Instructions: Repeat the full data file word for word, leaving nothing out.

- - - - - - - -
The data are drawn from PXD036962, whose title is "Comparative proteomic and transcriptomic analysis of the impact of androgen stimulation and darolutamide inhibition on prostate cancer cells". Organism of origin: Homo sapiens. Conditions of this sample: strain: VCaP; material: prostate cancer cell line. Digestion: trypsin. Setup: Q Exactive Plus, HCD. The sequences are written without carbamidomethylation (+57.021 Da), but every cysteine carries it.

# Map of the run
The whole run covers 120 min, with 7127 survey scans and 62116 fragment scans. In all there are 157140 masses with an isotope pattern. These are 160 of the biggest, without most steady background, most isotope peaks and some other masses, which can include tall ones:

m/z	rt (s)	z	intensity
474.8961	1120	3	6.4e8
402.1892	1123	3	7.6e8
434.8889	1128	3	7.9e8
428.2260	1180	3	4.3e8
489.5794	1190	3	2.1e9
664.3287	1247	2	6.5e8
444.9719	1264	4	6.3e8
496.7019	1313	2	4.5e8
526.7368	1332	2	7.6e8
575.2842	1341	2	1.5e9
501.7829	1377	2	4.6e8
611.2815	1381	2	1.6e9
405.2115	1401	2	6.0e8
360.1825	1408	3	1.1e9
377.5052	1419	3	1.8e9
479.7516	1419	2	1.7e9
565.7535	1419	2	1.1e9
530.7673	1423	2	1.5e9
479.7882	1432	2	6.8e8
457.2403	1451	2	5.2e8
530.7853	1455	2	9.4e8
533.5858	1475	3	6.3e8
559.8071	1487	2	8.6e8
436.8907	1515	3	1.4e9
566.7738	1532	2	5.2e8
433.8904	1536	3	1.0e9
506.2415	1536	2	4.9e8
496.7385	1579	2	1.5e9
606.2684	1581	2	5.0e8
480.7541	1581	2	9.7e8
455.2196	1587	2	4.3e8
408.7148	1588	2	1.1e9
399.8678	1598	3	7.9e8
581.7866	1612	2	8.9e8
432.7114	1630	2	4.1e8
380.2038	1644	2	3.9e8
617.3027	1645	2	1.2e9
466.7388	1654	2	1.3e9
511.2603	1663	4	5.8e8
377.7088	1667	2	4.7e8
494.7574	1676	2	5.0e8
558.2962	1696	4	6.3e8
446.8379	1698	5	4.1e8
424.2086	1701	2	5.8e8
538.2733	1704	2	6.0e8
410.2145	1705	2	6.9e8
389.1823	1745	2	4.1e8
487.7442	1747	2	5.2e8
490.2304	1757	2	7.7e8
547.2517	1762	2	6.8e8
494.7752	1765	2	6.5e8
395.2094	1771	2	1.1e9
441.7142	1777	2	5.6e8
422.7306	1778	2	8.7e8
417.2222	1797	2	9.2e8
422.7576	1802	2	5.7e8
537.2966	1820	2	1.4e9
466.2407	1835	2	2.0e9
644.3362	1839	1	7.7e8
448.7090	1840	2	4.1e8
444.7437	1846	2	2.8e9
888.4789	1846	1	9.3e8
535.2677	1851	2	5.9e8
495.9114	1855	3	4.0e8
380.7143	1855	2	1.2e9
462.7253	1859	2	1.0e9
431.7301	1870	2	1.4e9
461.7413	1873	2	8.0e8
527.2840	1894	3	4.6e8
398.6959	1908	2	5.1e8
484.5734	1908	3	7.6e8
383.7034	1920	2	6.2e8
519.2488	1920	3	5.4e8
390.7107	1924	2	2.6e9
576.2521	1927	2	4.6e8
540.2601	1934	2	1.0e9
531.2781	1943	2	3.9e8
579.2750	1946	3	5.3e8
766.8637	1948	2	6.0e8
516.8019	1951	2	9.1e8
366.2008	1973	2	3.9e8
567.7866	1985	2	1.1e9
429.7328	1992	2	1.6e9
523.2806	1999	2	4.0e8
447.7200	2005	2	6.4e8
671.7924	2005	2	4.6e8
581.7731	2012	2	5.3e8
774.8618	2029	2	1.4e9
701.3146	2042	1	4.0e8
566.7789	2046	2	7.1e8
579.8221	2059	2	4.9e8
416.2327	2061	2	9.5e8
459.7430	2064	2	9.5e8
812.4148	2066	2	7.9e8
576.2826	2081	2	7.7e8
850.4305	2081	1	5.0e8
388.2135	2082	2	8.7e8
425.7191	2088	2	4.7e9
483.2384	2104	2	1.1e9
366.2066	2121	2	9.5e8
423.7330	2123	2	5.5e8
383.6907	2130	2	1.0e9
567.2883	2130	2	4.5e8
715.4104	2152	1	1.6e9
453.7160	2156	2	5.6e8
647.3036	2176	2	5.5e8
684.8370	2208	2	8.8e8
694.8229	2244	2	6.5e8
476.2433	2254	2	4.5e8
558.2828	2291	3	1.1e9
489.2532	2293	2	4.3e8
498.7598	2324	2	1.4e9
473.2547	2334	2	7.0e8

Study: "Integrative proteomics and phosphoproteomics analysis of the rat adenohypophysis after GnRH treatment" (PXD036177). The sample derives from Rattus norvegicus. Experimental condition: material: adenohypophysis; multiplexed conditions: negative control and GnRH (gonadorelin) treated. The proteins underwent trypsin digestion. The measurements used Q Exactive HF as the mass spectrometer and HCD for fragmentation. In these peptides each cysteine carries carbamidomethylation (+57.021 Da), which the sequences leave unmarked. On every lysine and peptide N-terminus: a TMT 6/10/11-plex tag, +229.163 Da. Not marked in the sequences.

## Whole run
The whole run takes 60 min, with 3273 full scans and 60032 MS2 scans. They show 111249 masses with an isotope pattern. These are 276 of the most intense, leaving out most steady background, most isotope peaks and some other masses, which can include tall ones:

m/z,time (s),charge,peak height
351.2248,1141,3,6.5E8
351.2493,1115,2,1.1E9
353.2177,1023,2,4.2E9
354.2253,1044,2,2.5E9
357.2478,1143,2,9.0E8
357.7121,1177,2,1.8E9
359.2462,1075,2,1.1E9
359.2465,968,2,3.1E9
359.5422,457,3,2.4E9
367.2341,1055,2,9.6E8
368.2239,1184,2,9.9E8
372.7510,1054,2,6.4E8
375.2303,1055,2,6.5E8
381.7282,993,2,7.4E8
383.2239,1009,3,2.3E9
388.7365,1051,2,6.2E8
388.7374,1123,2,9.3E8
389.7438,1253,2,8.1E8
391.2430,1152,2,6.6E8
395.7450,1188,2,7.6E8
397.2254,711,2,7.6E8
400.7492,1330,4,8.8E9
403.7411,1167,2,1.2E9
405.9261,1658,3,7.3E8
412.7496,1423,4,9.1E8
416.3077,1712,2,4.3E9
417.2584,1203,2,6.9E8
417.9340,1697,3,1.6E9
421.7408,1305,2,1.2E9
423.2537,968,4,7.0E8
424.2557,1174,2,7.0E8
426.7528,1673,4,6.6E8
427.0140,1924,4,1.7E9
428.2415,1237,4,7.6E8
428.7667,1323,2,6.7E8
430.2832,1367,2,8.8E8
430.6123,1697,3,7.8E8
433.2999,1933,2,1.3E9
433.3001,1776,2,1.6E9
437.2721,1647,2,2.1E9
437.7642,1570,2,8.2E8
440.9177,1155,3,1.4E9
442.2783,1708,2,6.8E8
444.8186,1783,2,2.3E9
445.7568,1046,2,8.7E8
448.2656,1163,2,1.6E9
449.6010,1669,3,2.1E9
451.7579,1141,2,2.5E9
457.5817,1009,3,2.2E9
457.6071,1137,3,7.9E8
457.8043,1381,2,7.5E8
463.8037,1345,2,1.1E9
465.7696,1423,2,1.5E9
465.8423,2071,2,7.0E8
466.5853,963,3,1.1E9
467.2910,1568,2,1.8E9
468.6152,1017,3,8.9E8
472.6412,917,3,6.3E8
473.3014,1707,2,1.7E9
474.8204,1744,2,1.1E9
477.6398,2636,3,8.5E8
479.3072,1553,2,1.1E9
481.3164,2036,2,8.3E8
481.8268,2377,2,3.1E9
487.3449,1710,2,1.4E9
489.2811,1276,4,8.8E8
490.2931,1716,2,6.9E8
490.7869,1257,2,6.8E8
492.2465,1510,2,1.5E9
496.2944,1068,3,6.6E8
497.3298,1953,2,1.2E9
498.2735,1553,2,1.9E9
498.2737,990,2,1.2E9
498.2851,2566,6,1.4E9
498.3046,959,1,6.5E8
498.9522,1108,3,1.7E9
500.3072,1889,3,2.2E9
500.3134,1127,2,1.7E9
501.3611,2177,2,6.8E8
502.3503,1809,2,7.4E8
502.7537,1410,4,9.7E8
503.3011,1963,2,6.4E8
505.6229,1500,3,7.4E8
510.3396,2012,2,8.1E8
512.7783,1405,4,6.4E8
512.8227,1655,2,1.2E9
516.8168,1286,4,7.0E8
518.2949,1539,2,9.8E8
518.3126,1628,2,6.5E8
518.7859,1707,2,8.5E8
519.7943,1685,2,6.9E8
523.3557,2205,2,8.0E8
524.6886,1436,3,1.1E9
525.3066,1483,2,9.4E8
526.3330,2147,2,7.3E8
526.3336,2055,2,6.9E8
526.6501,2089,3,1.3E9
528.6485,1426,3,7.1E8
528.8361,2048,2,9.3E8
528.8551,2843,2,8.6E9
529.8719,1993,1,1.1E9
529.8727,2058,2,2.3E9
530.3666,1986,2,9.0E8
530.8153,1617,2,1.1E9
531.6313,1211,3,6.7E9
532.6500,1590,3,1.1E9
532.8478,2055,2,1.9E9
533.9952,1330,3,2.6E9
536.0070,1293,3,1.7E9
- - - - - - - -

The data are drawn from PXD036962, whose title is "Comparative proteomic and transcriptomic analysis of the impact of androgen stimulation and darolutamide inhibition on prostate cancer cells". Organism of origin: Homo sapiens. Conditions of this sample: strain: VCaP; material: prostate cancer cell line. Digestion: trypsin. Setup: Q Exactive Plus, HCD. The sequences are written without carbamidomethylation (+57.021 Da), but every cysteine carries it.

# Map of the run
The whole run covers 120 min, with 7127 survey scans and 62116 fragment scans. In all there are 157140 masses with an isotope pattern. These are 160 of the biggest, without most steady background, most isotope peaks and some other masses, which can include tall ones:

m/z	rt (s)	z	intensity
474.8961	1120	3	6.4e8
402.1892	1123	3	7.6e8
434.8889	1128	3	7.9e8
428.2260	1180	3	4.3e8
489.5794	1190	3	2.1e9
664.3287	1247	2	6.5e8
444.9719	1264	4	6.3e8
496.7019	1313	2	4.5e8
526.7368	1332	2	7.6e8
575.2842	1341	2	1.5e9
501.7829	1377	2	4.6e8
611.2815	1381	2	1.6e9
405.2115	1401	2	6.0e8
360.1825	1408	3	1.1e9
377.5052	1419	3	1.8e9
479.7516	1419	2	1.7e9
565.7535	1419	2	1.1e9
530.7673	1423	2	1.5e9
479.7882	1432	2	6.8e8
457.2403	1451	2	5.2e8
530.7853	1455	2	9.4e8
533.5858	1475	3	6.3e8
559.8071	1487	2	8.6e8
436.8907	1515	3	1.4e9
566.7738	1532	2	5.2e8
433.8904	1536	3	1.0e9
506.2415	1536	2	4.9e8
496.7385	1579	2	1.5e9
606.2684	1581	2	5.0e8
480.7541	1581	2	9.7e8
455.2196	1587	2	4.3e8
408.7148	1588	2	1.1e9
399.8678	1598	3	7.9e8
581.7866	1612	2	8.9e8
432.7114	1630	2	4.1e8
380.2038	1644	2	3.9e8
617.3027	1645	2	1.2e9
466.7388	1654	2	1.3e9
511.2603	1663	4	5.8e8
377.7088	1667	2	4.7e8
494.7574	1676	2	5.0e8
558.2962	1696	4	6.3e8
446.8379	1698	5	4.1e8
424.2086	1701	2	5.8e8
538.2733	1704	2	6.0e8
410.2145	1705	2	6.9e8
389.1823	1745	2	4.1e8
487.7442	1747	2	5.2e8
490.2304	1757	2	7.7e8
547.2517	1762	2	6.8e8
494.7752	1765	2	6.5e8
395.2094	1771	2	1.1e9
441.7142	1777	2	5.6e8
422.7306	1778	2	8.7e8
417.2222	1797	2	9.2e8
422.7576	1802	2	5.7e8
537.2966	1820	2	1.4e9
466.2407	1835	2	2.0e9
644.3362	1839	1	7.7e8
448.7090	1840	2	4.1e8
444.7437	1846	2	2.8e9
888.4789	1846	1	9.3e8
535.2677	1851	2	5.9e8
495.9114	1855	3	4.0e8
380.7143	1855	2	1.2e9
462.7253	1859	2	1.0e9
431.7301	1870	2	1.4e9
461.7413	1873	2	8.0e8
527.2840	1894	3	4.6e8
398.6959	1908	2	5.1e8
484.5734	1908	3	7.6e8
383.7034	1920	2	6.2e8
519.2488	1920	3	5.4e8
390.7107	1924	2	2.6e9
576.2521	1927	2	4.6e8
540.2601	1934	2	1.0e9
531.2781	1943	2	3.9e8
579.2750	1946	3	5.3e8
766.8637	1948	2	6.0e8
516.8019	1951	2	9.1e8
366.2008	1973	2	3.9e8
567.7866	1985	2	1.1e9
429.7328	1992	2	1.6e9
523.2806	1999	2	4.0e8
447.7200	2005	2	6.4e8
671.7924	2005	2	4.6e8
581.7731	2012	2	5.3e8
774.8618	2029	2	1.4e9
701.3146	2042	1	4.0e8
566.7789	2046	2	7.1e8
579.8221	2059	2	4.9e8
416.2327	2061	2	9.5e8
459.7430	2064	2	9.5e8
812.4148	2066	2	7.9e8
576.2826	2081	2	7.7e8
850.4305	2081	1	5.0e8
388.2135	2082	2	8.7e8
425.7191	2088	2	4.7e9
483.2384	2104	2	1.1e9
366.2066	2121	2	9.5e8
423.7330	2123	2	5.5e8
383.6907	2130	2	1.0e9
567.2883	2130	2	4.5e8
715.4104	2152	1	1.6e9
453.7160	2156	2	5.6e8
647.3036	2176	2	5.5e8
684.8370	2208	2	8.8e8
694.8229	2244	2	6.5e8
476.2433	2254	2	4.5e8
558.2828	2291	3	1.1e9
489.2532	2293	2	4.3e8
498.7598	2324	2	1.4e9
473.2547	2334	2	7.0e8

Study: "Integrative proteomics and phosphoproteomics analysis of the rat adenohypophysis after GnRH treatment" (PXD036177). The sample derives from Rattus norvegicus. Experimental condition: material: adenohypophysis; multiplexed conditions: negative control and GnRH (gonadorelin) treated. The proteins underwent trypsin digestion. The measurements used Q Exactive HF as the mass spectrometer and HCD for fragmentation. In these peptides each cysteine carries carbamidomethylation (+57.021 Da), which the sequences leave unmarked. On every lysine and peptide N-terminus: a TMT 6/10/11-plex tag, +229.163 Da. Not marked in the sequences.

## Whole run
The whole run takes 60 min, with 3273 full scans and 60032 MS2 scans. They show 111249 masses with an isotope pattern. These are 276 of the most intense, leaving out most steady background, most isotope peaks and some other masses, which can include tall ones:

m/z,time (s),charge,peak height
351.2248,1141,3,6.5E8
351.2493,1115,2,1.1E9
353.2177,1023,2,4.2E9
354.2253,1044,2,2.5E9
357.2478,1143,2,9.0E8
357.7121,1177,2,1.8E9
359.2462,1075,2,1.1E9
359.2465,968,2,3.1E9
359.5422,457,3,2.4E9
367.2341,1055,2,9.6E8
368.2239,1184,2,9.9E8
372.7510,1054,2,6.4E8
375.2303,1055,2,6.5E8
381.7282,993,2,7.4E8
383.2239,1009,3,2.3E9
388.7365,1051,2,6.2E8
388.7374,1123,2,9.3E8
389.7438,1253,2,8.1E8
391.2430,1152,2,6.6E8
395.7450,1188,2,7.6E8
397.2254,711,2,7.6E8
400.7492,1330,4,8.8E9
403.7411,1167,2,1.2E9
405.9261,1658,3,7.3E8
412.7496,1423,4,9.1E8
416.3077,1712,2,4.3E9
417.2584,1203,2,6.9E8
417.9340,1697,3,1.6E9
421.7408,1305,2,1.2E9
423.2537,968,4,7.0E8
424.2557,1174,2,7.0E8
426.7528,1673,4,6.6E8
427.0140,1924,4,1.7E9
428.2415,1237,4,7.6E8
428.7667,1323,2,6.7E8
430.2832,1367,2,8.8E8
430.6123,1697,3,7.8E8
433.2999,1933,2,1.3E9
433.3001,1776,2,1.6E9
437.2721,1647,2,2.1E9
437.7642,1570,2,8.2E8
440.9177,1155,3,1.4E9
442.2783,1708,2,6.8E8
444.8186,1783,2,2.3E9
445.7568,1046,2,8.7E8
448.2656,1163,2,1.6E9
449.6010,1669,3,2.1E9
451.7579,1141,2,2.5E9
457.5817,1009,3,2.2E9
457.6071,1137,3,7.9E8
457.8043,1381,2,7.5E8
463.8037,1345,2,1.1E9
465.7696,1423,2,1.5E9
465.8423,2071,2,7.0E8
466.5853,963,3,1.1E9
467.2910,1568,2,1.8E9
468.6152,1017,3,8.9E8
472.6412,917,3,6.3E8
473.3014,1707,2,1.7E9
474.8204,1744,2,1.1E9
477.6398,2636,3,8.5E8
479.3072,1553,2,1.1E9
481.3164,2036,2,8.3E8
481.8268,2377,2,3.1E9
487.3449,1710,2,1.4E9
489.2811,1276,4,8.8E8
490.2931,1716,2,6.9E8
490.7869,1257,2,6.8E8
492.2465,1510,2,1.5E9
496.2944,1068,3,6.6E8
497.3298,1953,2,1.2E9
498.2735,1553,2,1.9E9
498.2737,990,2,1.2E9
498.2851,2566,6,1.4E9
498.3046,959,1,6.5E8
498.9522,1108,3,1.7E9
500.3072,1889,3,2.2E9
500.3134,1127,2,1.7E9
501.3611,2177,2,6.8E8
502.3503,1809,2,7.4E8
502.7537,1410,4,9.7E8
503.3011,1963,2,6.4E8
505.6229,1500,3,7.4E8
510.3396,2012,2,8.1E8
512.7783,1405,4,6.4E8
512.8227,1655,2,1.2E9
516.8168,1286,4,7.0E8
518.2949,1539,2,9.8E8
518.3126,1628,2,6.5E8
518.7859,1707,2,8.5E8
519.7943,1685,2,6.9E8
523.3557,2205,2,8.0E8
524.6886,1436,3,1.1E9
525.3066,1483,2,9.4E8
526.3330,2147,2,7.3E8
526.3336,2055,2,6.9E8
526.6501,2089,3,1.3E9
528.6485,1426,3,7.1E8
528.8361,2048,2,9.3E8
528.8551,2843,2,8.6E9
529.8719,1993,1,1.1E9
529.8727,2058,2,2.3E9
530.3666,1986,2,9.0E8
530.8153,1617,2,1.1E9
531.6313,1211,3,6.7E9
532.6500,1590,3,1.1E9
532.8478,2055,2,1.9E9
533.9952,1330,3,2.6E9
536.0070,1293,3,1.7E9